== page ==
How do central banks embellish the image of the economy for the benefit of politicians?

Reports on both sides of the Atlantic of ending the current cycle of monetary easing as a central policy option were probably a smoke screen to cover up the poor state of the financial system.

The analyzes that are circulating refer to the prospect that the Fed and the ECB return from the spring of 2024 to their old favorite practice of reducing interest rates, to the “cheap money” that caused the inflationary havoc we are living. Although central banks are praised for their independence by policy analysts, this is nothing but a huge delusion.

The bigger picture of the situation suggests the opposite of this big financial media propaganda. In the financial aftermath of the pandemic, monetary policy was equally under tight political control. And, in both the US and Europe, central banks were mandated to ease credit conditions in order to achieve a slowdown in consumer price inflation.

The truth is that they have taken advantage of the supply chain boost caused by the pandemic’s weakening supply chain problems to achieve persistent – but now partially camouflaged – monetary inflation, the devaluation of money.

Consumer prices would have fallen to pre-pandemic levels if sound money prevailed and central banks did not print dollars or euros to serve the electoral clientele of the rulers. Some old symptoms—and some new ones, too—of asset value inflation over the past year or so highlight the reality.

The electoral cycle and central banks

A series of rate cuts before an election is not necessary for a shift in monetary policy with an eye on the polls, although a few spectacular episodes stand out in the history of similar situations.

The most infamous was the Fed’s policy under Arthur Burns in the run-up to Nixon’s re-election in November 1972, which a year later led to the start of the stock market crash and recession. Less highlighted in the history books—but just as infamous in reality—was the easing cycle in the run-up to the 2004 US election.

This started with President George W. Bush when he appointed the famous neo-Keynesian Ben Bernanke as Fed governor in October 2002 whose main policy was to deal with inflation and then proceeded to extend a half term for Alan Greenspan.

The result: The monetary policy followed was strongly oriented towards “cheap” money in order to stimulate the growth of economic output. A fact that is proven by the interest rate reductions to unusually low levels for that period.

Continued rapid productivity growth driven by the IT revolution and a globalization boom centered on China helped keep inflation low at least until Election Day. The Great Depression was just over two years away.

The political decision and central banks

The current political cycle in monetary policy is not solely rooted in interest rate cuts to unusually low levels.

What was the political decision? Perhaps the big implicit political decision in monetary policy was to “lock in” a huge loss of purchasing power of money during the pandemic while an inflationary boom was underway.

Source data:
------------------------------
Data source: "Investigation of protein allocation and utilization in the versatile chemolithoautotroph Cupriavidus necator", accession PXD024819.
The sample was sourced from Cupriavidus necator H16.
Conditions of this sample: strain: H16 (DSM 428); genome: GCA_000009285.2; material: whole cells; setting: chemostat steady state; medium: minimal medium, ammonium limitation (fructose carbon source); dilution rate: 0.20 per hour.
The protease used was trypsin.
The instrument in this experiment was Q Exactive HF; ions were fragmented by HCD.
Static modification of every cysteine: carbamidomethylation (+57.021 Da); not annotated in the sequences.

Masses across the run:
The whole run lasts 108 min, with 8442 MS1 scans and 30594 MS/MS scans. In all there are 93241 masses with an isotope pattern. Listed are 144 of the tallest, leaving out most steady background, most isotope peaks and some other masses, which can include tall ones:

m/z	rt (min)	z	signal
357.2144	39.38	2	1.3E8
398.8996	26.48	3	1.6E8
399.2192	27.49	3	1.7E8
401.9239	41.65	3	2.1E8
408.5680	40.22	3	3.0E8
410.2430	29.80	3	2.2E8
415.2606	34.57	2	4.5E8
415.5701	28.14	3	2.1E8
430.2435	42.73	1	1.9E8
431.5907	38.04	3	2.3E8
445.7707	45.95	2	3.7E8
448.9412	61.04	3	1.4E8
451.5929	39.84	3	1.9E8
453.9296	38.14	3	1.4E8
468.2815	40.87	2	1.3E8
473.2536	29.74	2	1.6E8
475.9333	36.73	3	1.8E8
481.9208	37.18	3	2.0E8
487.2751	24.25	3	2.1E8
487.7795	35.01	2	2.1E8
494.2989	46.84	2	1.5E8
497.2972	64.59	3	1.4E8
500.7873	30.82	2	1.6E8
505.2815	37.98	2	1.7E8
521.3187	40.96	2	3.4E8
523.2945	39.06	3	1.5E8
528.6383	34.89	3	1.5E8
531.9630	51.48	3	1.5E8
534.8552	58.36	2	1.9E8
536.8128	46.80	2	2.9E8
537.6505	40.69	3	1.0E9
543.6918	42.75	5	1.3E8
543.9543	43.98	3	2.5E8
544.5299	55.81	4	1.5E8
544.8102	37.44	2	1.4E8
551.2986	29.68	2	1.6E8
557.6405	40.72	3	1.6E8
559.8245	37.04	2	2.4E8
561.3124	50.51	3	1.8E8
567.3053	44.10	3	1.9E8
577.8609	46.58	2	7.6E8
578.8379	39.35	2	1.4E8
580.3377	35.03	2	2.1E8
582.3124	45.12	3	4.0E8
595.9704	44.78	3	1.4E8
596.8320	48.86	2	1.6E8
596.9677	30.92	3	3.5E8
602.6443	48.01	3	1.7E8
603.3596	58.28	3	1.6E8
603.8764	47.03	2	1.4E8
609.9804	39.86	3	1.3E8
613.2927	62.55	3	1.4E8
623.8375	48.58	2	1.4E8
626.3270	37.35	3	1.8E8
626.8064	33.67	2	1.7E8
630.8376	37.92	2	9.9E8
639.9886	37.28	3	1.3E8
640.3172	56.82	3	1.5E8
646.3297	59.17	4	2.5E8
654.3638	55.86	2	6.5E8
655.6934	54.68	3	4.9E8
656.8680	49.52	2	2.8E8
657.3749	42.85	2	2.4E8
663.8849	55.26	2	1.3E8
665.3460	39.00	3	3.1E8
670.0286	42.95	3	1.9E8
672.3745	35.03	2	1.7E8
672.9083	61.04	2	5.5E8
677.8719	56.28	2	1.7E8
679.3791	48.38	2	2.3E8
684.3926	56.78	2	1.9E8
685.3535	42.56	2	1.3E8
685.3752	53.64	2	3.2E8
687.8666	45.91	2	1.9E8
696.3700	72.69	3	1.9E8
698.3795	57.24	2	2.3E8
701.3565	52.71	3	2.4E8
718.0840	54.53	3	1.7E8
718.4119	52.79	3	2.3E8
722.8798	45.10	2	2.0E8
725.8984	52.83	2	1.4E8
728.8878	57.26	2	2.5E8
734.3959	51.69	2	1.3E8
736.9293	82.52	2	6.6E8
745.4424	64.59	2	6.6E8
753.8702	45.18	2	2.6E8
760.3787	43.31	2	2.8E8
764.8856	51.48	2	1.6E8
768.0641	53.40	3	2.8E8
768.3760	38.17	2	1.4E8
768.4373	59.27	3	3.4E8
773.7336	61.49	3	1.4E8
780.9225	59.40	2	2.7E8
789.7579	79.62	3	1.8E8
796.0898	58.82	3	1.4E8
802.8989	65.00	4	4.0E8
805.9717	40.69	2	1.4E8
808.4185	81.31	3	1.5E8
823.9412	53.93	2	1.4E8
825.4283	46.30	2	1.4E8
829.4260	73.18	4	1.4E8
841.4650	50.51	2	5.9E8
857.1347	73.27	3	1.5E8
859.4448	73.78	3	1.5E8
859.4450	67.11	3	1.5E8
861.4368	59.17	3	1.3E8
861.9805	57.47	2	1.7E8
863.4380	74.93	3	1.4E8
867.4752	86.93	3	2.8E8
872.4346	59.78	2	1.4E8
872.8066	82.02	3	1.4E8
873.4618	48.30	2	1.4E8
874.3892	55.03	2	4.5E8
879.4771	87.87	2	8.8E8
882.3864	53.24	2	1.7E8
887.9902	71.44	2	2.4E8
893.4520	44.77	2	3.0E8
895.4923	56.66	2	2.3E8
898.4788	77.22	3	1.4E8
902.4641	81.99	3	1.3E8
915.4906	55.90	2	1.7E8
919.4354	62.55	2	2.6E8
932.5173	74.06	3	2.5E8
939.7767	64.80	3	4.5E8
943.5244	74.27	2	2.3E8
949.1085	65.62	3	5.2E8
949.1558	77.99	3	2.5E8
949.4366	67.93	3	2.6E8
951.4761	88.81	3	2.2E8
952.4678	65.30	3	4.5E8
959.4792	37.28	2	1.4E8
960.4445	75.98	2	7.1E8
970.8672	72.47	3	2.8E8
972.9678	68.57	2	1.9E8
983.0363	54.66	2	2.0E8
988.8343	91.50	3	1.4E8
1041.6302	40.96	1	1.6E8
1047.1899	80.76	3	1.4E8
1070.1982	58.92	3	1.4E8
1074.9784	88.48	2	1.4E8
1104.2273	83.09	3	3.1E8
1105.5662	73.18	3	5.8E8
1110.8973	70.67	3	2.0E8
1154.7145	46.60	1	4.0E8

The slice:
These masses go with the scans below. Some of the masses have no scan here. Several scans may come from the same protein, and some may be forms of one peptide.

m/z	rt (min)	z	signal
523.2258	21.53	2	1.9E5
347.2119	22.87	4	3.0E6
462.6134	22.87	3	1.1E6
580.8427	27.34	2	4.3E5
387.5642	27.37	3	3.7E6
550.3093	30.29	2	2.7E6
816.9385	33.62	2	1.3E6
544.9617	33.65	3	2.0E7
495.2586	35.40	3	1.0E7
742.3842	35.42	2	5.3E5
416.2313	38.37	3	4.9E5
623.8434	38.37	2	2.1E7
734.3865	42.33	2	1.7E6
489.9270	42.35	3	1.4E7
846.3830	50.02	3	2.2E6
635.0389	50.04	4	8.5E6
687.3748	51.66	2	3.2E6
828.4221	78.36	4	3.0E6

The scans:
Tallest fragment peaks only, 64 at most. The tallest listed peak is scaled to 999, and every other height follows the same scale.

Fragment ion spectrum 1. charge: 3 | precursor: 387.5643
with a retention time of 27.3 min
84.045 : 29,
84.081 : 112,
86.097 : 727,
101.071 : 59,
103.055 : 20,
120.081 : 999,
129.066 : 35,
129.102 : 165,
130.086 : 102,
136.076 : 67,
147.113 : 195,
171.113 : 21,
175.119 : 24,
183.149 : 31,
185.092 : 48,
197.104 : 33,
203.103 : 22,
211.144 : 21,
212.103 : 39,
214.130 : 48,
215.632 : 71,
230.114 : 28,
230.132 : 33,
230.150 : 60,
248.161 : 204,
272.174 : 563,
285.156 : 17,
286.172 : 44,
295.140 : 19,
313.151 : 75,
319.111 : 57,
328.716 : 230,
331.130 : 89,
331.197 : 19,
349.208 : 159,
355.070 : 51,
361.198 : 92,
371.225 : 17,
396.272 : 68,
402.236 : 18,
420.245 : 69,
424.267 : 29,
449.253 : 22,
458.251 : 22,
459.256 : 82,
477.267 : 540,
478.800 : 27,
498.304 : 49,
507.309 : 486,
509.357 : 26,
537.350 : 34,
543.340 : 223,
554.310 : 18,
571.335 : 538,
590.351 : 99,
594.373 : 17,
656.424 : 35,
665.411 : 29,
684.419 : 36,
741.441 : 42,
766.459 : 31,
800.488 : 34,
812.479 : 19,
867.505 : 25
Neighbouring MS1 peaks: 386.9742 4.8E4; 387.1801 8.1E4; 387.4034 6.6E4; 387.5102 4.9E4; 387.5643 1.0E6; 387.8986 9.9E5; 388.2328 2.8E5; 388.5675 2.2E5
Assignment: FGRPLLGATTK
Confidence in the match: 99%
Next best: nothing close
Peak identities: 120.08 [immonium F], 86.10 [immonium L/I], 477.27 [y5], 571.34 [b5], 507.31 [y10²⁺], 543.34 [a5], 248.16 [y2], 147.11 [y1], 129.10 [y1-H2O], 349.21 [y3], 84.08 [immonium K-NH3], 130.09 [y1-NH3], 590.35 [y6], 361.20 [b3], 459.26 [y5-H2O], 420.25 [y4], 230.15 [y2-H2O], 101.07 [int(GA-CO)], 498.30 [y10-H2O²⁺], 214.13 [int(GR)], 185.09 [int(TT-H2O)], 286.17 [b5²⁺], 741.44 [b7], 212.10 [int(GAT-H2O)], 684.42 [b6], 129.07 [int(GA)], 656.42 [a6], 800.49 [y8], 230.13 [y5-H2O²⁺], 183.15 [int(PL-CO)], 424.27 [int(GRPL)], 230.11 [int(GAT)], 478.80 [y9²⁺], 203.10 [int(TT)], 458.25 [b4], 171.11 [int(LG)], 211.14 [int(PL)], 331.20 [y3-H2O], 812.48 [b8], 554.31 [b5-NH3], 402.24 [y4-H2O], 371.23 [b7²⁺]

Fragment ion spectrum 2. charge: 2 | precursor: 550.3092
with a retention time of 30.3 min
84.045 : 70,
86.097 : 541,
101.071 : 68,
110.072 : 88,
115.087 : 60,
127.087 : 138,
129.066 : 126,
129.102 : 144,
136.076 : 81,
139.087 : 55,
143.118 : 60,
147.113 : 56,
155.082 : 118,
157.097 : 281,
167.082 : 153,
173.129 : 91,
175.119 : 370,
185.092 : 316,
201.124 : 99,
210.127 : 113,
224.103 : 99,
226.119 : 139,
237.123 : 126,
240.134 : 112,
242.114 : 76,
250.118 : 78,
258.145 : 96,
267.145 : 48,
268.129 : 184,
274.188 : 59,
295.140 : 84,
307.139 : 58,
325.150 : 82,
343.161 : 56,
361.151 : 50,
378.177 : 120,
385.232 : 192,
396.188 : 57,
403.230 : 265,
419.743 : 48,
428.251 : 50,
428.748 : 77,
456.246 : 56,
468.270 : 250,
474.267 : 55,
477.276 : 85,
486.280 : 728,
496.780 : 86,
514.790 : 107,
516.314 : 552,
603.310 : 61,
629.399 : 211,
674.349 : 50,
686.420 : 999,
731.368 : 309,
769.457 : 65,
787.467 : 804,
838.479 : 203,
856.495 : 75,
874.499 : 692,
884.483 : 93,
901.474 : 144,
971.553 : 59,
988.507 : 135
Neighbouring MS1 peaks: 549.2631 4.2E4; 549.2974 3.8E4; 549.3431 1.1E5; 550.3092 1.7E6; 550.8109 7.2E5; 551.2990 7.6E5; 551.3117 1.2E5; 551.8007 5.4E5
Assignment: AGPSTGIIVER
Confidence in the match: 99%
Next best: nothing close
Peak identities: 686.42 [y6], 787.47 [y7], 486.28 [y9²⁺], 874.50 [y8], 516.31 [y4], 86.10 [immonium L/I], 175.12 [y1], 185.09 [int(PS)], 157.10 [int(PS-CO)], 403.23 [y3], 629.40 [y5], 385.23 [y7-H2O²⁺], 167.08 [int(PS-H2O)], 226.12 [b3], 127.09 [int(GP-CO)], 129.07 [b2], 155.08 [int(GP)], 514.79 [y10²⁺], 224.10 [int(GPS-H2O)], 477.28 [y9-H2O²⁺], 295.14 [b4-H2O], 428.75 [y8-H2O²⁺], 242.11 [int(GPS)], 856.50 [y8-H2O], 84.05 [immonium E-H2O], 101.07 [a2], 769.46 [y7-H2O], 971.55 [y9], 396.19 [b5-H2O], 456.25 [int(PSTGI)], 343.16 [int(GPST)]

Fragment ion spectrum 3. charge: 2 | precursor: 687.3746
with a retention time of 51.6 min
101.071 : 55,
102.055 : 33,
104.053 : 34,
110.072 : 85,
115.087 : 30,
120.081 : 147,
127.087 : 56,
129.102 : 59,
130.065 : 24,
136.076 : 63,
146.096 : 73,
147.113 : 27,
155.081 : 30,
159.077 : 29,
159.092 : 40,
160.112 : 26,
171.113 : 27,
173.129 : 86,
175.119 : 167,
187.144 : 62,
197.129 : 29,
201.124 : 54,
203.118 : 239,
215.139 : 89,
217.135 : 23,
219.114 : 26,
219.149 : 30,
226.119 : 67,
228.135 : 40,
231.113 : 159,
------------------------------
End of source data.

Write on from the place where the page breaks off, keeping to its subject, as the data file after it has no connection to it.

Accordingly, the dollar and euro by the end of 2023 had lost 17% and 15% of their purchasing power since the end of 2019.

What is behind these targets?

The most important clues come from the silence on all sides about key considerations. These include facilitating an increase in government spending while imposing a huge depreciation of income and assets (which in effect acts as a huge tax grab)—at the cost of keeping the real value of public debt below a trend line steep rise. Both central bank governors and political leaders participated in this decision-making.

The Fed’s Strategy

Central bankers appear adamant that they pursue an anti-inflationary policy. They point to high nominal interest rates and “normalized” real yields in the TIPS (Treasury Inflation Protected Securities) market.
Treasury inflation-protected securities (TIPS) are a type of bond issued by the US government. Index-linked securities the UK counterpart.

TIPS are adjusted for inflation to protect investors from a decline in the purchasing power of their money. As inflation increases, instead of their yield increasing, TIPS adjust in price (amount of principal) to maintain their real value.

The interest rate on a TIPS investment is fixed at the time of issue, but interest payments keep pace with inflation because they vary with the adjusted principal amount.

They do not sound the alarm that nominal interest rates are a notoriously inaccurate guide to monetary conditions, or that market practitioners know that real returns in the TIPS market can be much lower than underlying real returns after adjusting for liquidity premiums (premia).

They also urge us to ignore distortions in the calculation of the CPI and possible future removal of indexation clauses.

In the case of US Fed chiefs, the re-appointment of chief Jerome Powell in early 2022 is an important element of the response. White House and Senate officials no doubt understood that these individuals would not deviate from the politically convenient path—especially when a massive increase in fiscal spending was underway.